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Figure 13. Forecasting Bitcoin closing price using Full timeframe data (BVAR).
Figure 13. Forecasting Bitcoin closing price using Full timeframe data (BVAR).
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Figure 14. Forecasting Bitcoin closing price using Post-boom timeframe data (BVAR).
Figure 14. Forecasting Bitcoin closing price using Post-boom timeframe data (BVAR).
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Figure 15. Forecasting Bitcoin closing price using Year of 2016 timeframe data (BVAR).
Figure 15. Forecasting Bitcoin closing price using Year of 2016 timeframe data (BVAR).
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Figure 16. Forecasting the endogenous variables using Full timeframe data (BVAR).
Figure 16. Forecasting the endogenous variables using Full timeframe data (BVAR).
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Figure 17. Forecasting the endogenous variables using Post-boom timeframe data (BVAR).
Figure 17. Forecasting the endogenous variables using Post-boom timeframe data (BVAR).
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Figure 18. Forecasting the endogenous variables using Year of 2020 timeframe data (BVAR).
Figure 18. Forecasting the endogenous variables using Year of 2020 timeframe data (BVAR).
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Table 1. Variables of significance and their effect.
Table 1. Variables of significance and their effect.
Variables of SignificanceEffect
1, 2, 4, 5, 9, 11, 17, 20 day lag of BTC+
7, 8, 10, 12, 16, 18, day lag of BTC
1, 4, 6, 10 day lag of MyWallet users+
2, 5, 12 day lag of MyWallet users
Miner’s Revenue, BTC Difficulty, Change in the Number of unique addresses+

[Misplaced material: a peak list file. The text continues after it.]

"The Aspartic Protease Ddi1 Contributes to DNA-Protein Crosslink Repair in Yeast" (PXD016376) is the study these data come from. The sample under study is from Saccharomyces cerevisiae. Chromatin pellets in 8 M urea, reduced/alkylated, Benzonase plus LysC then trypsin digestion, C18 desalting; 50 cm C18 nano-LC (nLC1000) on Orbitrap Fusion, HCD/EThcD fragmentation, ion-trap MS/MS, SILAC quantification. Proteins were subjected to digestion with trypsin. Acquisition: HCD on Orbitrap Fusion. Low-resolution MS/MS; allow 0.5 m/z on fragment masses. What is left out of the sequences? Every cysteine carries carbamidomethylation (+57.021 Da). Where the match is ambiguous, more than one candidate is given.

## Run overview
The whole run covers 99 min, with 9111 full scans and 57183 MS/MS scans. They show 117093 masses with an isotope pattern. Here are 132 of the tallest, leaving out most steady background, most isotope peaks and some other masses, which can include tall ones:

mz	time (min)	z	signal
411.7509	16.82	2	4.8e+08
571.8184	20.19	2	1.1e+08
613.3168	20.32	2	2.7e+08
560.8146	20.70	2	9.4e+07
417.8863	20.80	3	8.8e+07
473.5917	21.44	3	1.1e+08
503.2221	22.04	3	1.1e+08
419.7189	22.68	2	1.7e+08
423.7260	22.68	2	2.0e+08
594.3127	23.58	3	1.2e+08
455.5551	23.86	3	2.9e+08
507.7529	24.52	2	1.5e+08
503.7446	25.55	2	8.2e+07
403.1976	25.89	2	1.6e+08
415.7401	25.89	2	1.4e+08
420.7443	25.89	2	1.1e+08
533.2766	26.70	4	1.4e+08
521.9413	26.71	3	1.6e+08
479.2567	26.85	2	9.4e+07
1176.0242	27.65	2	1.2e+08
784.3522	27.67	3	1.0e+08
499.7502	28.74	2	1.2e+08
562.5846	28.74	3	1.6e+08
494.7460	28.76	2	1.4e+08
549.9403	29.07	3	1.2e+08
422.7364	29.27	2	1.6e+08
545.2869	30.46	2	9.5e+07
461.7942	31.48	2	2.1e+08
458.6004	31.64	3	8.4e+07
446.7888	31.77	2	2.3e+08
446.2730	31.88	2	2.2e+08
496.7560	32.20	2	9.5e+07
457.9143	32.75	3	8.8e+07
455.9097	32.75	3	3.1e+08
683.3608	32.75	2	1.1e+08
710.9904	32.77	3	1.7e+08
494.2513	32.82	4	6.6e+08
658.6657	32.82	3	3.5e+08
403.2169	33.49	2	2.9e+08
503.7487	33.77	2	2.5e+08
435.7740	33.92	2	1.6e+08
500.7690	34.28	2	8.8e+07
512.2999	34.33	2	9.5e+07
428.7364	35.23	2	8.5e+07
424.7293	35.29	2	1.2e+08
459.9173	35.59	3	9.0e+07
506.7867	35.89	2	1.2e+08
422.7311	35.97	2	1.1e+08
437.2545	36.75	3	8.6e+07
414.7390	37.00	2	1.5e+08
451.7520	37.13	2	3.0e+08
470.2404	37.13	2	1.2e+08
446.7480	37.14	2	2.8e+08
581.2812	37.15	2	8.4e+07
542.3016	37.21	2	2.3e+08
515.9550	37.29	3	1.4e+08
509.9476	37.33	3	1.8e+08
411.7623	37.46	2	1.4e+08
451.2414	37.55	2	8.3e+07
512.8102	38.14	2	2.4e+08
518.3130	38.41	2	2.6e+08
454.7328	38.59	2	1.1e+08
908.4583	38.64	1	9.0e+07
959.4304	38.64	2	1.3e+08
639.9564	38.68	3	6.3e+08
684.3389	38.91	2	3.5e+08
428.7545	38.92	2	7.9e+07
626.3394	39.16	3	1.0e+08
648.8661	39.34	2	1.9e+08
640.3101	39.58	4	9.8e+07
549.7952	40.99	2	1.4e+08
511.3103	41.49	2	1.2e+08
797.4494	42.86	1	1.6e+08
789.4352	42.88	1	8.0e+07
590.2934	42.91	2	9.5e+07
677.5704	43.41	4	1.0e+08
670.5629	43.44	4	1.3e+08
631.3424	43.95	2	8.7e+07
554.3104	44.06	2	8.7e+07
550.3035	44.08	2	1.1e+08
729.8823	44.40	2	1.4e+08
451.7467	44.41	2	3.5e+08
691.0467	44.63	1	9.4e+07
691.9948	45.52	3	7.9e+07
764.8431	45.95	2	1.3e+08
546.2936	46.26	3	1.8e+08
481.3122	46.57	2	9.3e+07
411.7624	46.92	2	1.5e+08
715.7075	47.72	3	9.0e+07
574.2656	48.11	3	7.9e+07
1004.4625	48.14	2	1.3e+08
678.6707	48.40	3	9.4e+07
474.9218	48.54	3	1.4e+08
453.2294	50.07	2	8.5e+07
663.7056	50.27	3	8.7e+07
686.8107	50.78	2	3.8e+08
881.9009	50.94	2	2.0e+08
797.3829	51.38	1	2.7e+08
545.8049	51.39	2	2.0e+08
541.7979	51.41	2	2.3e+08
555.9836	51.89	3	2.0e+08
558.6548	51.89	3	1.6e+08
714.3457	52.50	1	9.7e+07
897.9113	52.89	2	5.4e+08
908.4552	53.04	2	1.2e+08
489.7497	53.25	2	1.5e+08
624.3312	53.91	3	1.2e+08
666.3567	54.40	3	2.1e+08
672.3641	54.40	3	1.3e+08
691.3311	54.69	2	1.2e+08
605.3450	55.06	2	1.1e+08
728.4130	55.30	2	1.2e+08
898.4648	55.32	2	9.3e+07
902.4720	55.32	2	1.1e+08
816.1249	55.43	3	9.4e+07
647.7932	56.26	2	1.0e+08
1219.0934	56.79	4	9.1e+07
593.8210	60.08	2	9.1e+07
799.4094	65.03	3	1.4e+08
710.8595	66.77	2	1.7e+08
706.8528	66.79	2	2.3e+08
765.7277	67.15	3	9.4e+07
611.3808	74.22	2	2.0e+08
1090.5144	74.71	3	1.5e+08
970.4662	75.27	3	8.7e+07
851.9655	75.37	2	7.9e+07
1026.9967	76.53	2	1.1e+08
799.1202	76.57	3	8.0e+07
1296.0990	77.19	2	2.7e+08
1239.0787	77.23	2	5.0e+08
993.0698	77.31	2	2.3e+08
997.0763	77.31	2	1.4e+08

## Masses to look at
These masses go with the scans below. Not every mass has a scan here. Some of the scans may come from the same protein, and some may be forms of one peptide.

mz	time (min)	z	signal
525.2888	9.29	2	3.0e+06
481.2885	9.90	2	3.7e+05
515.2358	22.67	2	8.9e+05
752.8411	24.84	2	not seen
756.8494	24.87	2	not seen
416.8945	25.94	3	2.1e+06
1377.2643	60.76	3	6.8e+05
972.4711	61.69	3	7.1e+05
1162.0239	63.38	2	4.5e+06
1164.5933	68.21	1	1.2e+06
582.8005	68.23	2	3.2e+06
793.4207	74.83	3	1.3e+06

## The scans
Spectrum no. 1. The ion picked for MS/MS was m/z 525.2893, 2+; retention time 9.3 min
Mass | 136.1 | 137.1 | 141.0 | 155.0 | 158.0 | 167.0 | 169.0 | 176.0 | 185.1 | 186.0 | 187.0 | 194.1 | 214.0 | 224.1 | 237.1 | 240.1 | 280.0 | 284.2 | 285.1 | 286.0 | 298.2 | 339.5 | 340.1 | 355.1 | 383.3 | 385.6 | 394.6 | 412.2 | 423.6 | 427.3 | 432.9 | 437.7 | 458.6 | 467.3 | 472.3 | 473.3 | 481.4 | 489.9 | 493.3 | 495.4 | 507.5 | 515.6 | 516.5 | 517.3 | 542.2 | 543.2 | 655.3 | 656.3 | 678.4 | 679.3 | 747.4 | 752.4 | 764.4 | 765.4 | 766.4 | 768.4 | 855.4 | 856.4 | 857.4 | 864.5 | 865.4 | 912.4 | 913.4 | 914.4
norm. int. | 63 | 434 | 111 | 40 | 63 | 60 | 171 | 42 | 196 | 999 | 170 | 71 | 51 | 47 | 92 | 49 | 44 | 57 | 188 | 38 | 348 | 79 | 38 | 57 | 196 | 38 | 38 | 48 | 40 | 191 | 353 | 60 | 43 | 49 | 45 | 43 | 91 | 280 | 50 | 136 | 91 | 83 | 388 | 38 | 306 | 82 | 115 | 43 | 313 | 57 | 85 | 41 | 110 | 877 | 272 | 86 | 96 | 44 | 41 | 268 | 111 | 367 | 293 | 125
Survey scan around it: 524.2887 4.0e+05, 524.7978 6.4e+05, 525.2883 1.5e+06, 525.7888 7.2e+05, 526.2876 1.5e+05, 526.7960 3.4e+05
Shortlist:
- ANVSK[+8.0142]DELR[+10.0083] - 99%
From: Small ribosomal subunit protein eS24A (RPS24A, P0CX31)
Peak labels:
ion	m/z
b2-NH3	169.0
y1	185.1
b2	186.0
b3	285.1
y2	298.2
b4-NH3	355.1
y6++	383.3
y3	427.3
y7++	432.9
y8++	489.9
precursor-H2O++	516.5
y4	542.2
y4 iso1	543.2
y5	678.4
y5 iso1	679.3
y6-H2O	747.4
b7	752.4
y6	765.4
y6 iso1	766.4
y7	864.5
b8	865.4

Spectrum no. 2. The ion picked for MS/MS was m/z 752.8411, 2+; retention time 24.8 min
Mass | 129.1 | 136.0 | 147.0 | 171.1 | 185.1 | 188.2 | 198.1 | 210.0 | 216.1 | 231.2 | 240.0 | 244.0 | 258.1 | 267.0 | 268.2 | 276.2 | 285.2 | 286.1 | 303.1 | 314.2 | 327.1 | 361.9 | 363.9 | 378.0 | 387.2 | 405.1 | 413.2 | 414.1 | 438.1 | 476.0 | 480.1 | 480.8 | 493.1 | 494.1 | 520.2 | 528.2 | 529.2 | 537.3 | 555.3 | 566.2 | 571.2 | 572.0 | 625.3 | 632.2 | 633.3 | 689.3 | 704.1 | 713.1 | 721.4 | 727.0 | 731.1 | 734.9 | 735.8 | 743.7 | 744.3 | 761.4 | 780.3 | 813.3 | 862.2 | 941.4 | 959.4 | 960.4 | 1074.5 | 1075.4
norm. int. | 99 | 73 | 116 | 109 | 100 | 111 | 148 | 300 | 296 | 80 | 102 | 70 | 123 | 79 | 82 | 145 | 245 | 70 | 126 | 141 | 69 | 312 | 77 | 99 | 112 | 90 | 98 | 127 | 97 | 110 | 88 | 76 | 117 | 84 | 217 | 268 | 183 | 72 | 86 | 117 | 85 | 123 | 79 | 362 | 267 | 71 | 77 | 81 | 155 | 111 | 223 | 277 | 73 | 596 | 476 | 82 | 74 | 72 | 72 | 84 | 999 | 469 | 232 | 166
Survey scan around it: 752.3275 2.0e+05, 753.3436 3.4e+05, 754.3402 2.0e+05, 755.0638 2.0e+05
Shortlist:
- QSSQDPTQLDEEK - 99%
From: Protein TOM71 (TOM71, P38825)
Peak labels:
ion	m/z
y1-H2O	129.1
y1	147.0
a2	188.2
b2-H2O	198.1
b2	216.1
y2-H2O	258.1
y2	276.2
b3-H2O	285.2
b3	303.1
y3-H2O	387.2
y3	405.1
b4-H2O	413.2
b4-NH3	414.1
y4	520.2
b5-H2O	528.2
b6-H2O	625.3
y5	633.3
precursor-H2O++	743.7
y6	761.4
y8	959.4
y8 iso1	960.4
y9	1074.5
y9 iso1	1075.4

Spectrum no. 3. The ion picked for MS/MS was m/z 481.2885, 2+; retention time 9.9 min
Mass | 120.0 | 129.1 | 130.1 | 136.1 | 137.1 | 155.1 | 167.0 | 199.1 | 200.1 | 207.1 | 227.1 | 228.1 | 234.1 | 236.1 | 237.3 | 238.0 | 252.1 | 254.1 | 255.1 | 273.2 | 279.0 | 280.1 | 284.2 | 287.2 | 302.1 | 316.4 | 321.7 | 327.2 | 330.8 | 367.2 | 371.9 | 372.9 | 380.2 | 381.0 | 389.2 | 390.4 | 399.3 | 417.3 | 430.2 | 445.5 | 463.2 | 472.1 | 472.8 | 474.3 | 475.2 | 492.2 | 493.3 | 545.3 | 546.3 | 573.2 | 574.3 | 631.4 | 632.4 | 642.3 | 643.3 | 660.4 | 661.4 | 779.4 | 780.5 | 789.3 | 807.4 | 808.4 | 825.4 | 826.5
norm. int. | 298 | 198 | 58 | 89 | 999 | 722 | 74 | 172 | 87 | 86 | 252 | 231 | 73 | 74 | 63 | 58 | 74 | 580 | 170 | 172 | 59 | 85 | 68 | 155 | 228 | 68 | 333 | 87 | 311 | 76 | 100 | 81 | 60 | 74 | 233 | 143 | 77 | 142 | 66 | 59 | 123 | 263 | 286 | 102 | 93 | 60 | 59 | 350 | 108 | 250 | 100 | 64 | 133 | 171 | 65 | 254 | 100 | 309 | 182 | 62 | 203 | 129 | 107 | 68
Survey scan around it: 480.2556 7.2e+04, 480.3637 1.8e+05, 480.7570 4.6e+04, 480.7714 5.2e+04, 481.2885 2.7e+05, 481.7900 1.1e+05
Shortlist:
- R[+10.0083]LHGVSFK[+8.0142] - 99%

Number of Transactions per Block, Hash Rate
Table 2. R2 and F-statistics.
Table 2. R2 and F-statistics.
VariableR2F-Statistics
BTC Price99+%99+%
MyWallet User99+%99+%
Total BTC99+%99+%
Table 3. Accuracy of forecasting models: Full Timeframe.
Table 3. Accuracy of forecasting models: Full Timeframe.
MAPERMSEMAE
VAR0.02490.31020.2260
ARIMA (2,2,1)0.04210.39000.3258
BR0.03620.35540.3826
BVAR0.02860.33750.2501
Table 4. Accuracy of forecasting models: Post-boom timeframe.
Table 4. Accuracy of forecasting models: Post-boom timeframe.
MAPERMSEMAE
VAR0.02480.27080.2212
ARIMA (2,2,1)0.04210.39000.3258
BR0.03510.36930.2776
BVAR0.02640.28060.2286
Table 5. Accuracy of forecasting models: Year of 2020 timeframe.
Table 5. Accuracy of forecasting models: Year of 2020 timeframe.
RMSEMAEMAPE
VAR0.01230.12350.1023
ARIMA (2,2,1)0.01430.19080.1262
BR0.01290.14180.1158
BVAR0.01300.12730.1247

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MDPI and ACS Style

Ibrahim, A.; Kashef, R.; Li, M.; Valencia, E.; Huang, E. Bitcoin Network Mechanics: Forecasting the BTC Closing Price Using Vector Auto-Regression Models Based on Endogenous and Exogenous Feature Variables. J. Risk Financial Manag. 2020, 13, 189. https://doi.org/10.3390/jrfm13090189

AMA Style

Ibrahim A, Kashef R, Li M, Valencia E, Huang E. Bitcoin Network Mechanics: Forecasting the BTC Closing Price Using Vector Auto-Regression Models Based on Endogenous and Exogenous Feature Variables. Journal of Risk and Financial Management. 2020; 13(9):189. https://doi.org/10.3390/jrfm13090189

Chicago/Turabian Style

Ibrahim, Ahmed, Rasha Kashef, Menglu Li, Esteban Valencia, and Eric Huang. 2020. "Bitcoin Network Mechanics: Forecasting the BTC Closing Price Using Vector Auto-Regression Models Based on Endogenous and Exogenous Feature Variables" Journal of Risk and Financial Management 13, no. 9: 189. https://doi.org/10.3390/jrfm13090189